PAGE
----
This week if you have young people in your life who spend time on Tumblr or other social media sites, please keep an eye on them. Word is going around that anonymous terrorists on Tumblr and other sites plan to aggressively bully young adults who have shared themselves in a vulnerable way on their social media sites.
A young friend of mine is posting warnings to protect her friends from now until after New Year’s that they not use their tags and turn their ask button off within Tumblr. Other young people have shared posts from individuals hiding under “Anonymous” and who actively suggest suicide and other forms of self-harm.
As my young friend shared with me in an email, “many teenagers have been hospitalized and a few have already committed and died.” In particular, young people who identify with “Fandom” or have self-disclosed on their social media they feel suicidal or are cutters are being targeted.
If you are of my generation, you might be tempted to minimize the effort of my young friend as melodramatic teenage behavior. I want to assure you, though, if it was important enough for her to post to her personal page, then this is a real threat to our young people who are looking for personal connections with social media. Many news stories have been written about cyber-bullying.
As a parent or teacher, be vigilant about checking out the social media of your children and students. You can do it surreptitiously so your child doesn’t put up filters to keep you out. If you check the friends list of young people on Facebook, you will see many of them have between 1,000-5,000 friends. This means our young people are friending others as a way to demonstrate popularity, not because they actually know this many people to consider as friends. Facebook has tried to address people who bully people on line with various policies, but has not yet come up with a fool-proof way.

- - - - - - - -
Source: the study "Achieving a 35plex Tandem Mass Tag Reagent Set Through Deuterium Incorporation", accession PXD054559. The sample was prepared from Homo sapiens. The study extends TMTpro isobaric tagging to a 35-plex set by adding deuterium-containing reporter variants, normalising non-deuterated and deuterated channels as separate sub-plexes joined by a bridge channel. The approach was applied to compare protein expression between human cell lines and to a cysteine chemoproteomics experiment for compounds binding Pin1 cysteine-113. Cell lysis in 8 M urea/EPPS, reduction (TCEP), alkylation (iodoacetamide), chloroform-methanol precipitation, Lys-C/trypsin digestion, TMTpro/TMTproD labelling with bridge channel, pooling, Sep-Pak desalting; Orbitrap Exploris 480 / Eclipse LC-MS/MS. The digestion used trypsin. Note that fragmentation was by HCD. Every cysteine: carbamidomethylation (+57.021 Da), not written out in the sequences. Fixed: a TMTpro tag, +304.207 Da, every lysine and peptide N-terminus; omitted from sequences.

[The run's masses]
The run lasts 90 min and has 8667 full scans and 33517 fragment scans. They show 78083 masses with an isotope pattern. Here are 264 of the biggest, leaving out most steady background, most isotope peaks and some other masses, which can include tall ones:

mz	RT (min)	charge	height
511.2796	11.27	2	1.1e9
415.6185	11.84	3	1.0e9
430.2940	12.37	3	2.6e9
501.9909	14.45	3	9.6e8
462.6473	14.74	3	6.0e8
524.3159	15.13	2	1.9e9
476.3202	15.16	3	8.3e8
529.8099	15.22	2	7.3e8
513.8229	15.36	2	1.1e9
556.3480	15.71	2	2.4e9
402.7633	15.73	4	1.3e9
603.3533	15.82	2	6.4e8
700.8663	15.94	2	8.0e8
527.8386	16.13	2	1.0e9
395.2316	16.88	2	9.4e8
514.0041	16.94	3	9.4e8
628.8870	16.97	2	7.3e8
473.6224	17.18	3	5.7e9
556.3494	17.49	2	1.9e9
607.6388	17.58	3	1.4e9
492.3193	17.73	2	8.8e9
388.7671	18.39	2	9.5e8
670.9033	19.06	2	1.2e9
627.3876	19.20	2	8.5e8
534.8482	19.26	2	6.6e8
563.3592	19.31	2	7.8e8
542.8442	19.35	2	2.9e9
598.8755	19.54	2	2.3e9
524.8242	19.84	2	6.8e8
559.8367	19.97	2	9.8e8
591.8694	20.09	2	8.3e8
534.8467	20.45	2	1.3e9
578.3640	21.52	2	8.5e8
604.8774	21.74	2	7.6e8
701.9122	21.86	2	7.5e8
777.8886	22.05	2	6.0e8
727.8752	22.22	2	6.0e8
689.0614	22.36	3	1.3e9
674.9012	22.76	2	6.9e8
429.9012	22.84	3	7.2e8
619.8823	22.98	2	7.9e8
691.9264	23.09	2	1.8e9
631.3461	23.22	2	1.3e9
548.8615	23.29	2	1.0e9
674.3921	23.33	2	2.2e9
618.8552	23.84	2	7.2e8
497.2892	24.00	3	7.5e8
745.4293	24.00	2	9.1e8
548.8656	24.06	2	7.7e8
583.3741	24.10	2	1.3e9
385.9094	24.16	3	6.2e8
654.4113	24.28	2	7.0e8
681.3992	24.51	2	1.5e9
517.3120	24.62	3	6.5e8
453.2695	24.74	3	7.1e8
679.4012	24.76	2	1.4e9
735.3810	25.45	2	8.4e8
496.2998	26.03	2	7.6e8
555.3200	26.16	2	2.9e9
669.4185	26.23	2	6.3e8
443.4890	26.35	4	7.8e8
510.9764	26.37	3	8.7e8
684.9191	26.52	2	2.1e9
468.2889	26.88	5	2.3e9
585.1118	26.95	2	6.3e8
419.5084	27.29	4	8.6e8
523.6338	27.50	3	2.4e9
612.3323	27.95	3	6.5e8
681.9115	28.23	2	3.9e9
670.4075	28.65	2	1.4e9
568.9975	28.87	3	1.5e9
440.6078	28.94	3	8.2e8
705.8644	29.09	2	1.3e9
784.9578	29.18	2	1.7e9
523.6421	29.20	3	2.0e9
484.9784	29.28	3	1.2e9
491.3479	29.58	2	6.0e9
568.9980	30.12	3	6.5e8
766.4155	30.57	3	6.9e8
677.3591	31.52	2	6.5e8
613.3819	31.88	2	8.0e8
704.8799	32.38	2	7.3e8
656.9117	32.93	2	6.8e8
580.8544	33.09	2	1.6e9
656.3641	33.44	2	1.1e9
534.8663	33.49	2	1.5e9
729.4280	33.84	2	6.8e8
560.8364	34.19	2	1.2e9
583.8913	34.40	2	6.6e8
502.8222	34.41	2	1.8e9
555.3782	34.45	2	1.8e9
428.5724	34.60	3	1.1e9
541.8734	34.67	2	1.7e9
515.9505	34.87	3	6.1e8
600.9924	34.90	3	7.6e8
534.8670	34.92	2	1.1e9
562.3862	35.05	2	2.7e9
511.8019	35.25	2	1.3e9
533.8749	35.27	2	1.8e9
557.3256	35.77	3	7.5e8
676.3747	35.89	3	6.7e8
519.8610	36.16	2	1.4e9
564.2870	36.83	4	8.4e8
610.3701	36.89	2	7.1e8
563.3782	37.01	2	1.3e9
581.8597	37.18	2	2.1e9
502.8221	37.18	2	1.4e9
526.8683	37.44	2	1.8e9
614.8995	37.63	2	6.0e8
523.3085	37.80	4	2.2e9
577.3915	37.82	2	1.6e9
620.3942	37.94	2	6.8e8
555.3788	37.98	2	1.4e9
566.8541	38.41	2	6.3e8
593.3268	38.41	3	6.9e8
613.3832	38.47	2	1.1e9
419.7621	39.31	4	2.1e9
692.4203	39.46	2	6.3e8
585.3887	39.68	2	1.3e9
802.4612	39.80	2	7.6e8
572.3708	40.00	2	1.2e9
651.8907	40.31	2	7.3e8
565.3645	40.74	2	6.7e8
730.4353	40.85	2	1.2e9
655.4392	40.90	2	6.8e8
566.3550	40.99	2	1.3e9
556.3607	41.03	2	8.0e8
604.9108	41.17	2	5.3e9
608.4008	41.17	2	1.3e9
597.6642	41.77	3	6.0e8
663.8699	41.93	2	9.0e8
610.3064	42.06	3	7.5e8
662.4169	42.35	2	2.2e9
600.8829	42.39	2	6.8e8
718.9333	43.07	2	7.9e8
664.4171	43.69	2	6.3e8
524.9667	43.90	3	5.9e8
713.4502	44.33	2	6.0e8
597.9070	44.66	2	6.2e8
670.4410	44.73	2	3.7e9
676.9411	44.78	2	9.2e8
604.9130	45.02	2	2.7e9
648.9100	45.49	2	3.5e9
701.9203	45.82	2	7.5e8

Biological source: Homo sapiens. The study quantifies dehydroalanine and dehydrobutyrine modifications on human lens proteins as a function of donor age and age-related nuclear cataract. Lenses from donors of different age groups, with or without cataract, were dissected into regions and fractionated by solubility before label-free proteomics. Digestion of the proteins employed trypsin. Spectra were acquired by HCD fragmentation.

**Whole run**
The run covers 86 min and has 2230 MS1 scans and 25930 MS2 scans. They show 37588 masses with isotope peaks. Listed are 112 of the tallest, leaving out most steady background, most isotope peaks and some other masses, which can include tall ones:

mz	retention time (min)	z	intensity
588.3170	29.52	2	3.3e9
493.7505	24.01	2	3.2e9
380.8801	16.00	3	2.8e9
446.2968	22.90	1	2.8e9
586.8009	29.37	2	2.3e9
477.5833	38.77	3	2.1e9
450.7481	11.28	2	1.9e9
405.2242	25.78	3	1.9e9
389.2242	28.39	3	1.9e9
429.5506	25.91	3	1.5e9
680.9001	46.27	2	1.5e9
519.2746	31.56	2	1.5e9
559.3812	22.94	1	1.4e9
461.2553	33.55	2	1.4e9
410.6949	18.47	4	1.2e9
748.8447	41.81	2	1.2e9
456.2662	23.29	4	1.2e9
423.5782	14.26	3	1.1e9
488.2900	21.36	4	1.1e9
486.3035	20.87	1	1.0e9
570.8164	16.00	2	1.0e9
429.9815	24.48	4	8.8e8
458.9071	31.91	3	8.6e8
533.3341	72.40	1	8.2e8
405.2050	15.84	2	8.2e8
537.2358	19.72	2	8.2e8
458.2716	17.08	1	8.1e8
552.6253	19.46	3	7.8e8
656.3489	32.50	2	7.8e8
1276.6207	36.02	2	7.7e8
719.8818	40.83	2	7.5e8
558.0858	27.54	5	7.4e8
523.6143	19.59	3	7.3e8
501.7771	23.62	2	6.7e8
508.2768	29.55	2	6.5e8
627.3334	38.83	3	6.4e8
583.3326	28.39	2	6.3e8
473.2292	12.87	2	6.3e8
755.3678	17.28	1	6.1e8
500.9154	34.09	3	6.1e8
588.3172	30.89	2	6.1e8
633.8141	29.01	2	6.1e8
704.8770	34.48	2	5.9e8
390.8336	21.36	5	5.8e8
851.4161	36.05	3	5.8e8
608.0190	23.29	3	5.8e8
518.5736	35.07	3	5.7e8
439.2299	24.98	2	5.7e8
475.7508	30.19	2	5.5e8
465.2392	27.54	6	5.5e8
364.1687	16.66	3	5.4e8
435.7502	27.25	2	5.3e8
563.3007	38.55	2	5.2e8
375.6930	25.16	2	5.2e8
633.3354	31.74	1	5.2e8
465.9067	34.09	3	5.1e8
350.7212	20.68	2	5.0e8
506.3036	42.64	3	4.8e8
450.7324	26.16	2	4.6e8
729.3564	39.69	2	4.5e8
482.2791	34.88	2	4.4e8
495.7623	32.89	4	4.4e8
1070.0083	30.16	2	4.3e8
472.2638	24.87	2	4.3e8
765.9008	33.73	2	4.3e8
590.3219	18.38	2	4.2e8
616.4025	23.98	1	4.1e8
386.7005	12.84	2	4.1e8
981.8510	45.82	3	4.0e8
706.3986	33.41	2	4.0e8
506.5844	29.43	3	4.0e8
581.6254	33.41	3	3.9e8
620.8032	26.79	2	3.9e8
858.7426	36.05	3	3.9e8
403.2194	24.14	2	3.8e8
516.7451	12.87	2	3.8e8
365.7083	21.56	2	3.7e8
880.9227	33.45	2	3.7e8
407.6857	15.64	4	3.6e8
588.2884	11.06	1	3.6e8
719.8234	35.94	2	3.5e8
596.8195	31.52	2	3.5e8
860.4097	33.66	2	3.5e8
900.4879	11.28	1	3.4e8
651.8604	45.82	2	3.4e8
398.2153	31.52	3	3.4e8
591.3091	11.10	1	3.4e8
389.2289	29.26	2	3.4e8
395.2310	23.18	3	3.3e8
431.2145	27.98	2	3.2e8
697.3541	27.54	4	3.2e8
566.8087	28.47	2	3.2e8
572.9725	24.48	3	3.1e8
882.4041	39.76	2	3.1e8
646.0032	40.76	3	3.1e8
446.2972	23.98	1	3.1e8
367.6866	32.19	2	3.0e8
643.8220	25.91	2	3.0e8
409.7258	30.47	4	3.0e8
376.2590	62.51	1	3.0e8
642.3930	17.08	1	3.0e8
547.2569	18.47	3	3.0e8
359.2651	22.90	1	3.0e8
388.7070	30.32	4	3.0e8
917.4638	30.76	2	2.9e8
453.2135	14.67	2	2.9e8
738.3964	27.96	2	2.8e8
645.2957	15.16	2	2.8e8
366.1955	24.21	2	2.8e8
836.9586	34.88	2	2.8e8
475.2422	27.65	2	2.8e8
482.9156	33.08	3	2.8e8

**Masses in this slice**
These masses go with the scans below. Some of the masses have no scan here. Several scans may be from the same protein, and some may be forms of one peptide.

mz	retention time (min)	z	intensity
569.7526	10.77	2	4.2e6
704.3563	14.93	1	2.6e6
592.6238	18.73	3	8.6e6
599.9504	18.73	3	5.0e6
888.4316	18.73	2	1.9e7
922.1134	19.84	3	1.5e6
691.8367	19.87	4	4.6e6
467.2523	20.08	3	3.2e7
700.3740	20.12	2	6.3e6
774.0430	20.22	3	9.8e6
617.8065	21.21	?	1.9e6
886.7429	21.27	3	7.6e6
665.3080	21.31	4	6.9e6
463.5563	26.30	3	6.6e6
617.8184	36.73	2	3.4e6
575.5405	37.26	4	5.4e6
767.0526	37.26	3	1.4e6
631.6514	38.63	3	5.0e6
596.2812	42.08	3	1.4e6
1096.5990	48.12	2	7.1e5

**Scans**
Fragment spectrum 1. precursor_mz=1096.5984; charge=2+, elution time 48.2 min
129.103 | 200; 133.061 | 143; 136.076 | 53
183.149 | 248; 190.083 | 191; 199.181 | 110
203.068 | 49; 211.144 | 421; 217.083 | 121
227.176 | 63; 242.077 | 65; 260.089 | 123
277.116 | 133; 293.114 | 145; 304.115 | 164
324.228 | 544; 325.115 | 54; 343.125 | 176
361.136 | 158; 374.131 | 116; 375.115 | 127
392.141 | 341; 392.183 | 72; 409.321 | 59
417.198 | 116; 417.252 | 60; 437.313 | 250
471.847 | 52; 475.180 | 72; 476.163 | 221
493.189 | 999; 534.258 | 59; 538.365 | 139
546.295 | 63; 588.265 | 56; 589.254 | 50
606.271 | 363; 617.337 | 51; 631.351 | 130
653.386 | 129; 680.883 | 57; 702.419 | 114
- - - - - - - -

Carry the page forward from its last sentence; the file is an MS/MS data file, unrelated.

Also, our teens tend to gravitate away from where their parents are congregated and so now are on other sites such as Twitter, Tumblr, Yik Yak, Vine, Instagram and many others. But many still use Facebook. You are not out of bounds as a parent to know where your kids are hanging out. In a real world way, you set boundaries and don’t knowingly allow your kids to go to biker bars, strip joints, or other dangerous neighborhoods. So do the same for your young people in the virtual world.
What’s dangerous about bullying activity is it’s difficult to trace anonymous stalkers to stop them. The Supreme Court currently is considering a case which will have far reaching effects on how our freedom of speech intersects with our right to safety in our society. Our teenagers live and survive in a tenuous place right now. They are exposed to many more grown-up things than what people were 30 or even 20 years ago. Yet they lack the autonomy to protect themselves the way an age recognized adult can.
If you know someone who you sense is struggling right now, please reach out to them. If you don’t know what to do, then call someone who does. The Suicide Prevention Hotline is available to contact if you want to ask on someone’s behalf. They can connect you with your local resources.
And for every hater post out there, you have an opportunity to share your own encouragement. As my young friend said: “kids need all the help they can get and sometimes adults have a bigger impact on them than teenagers so yes, please do” help.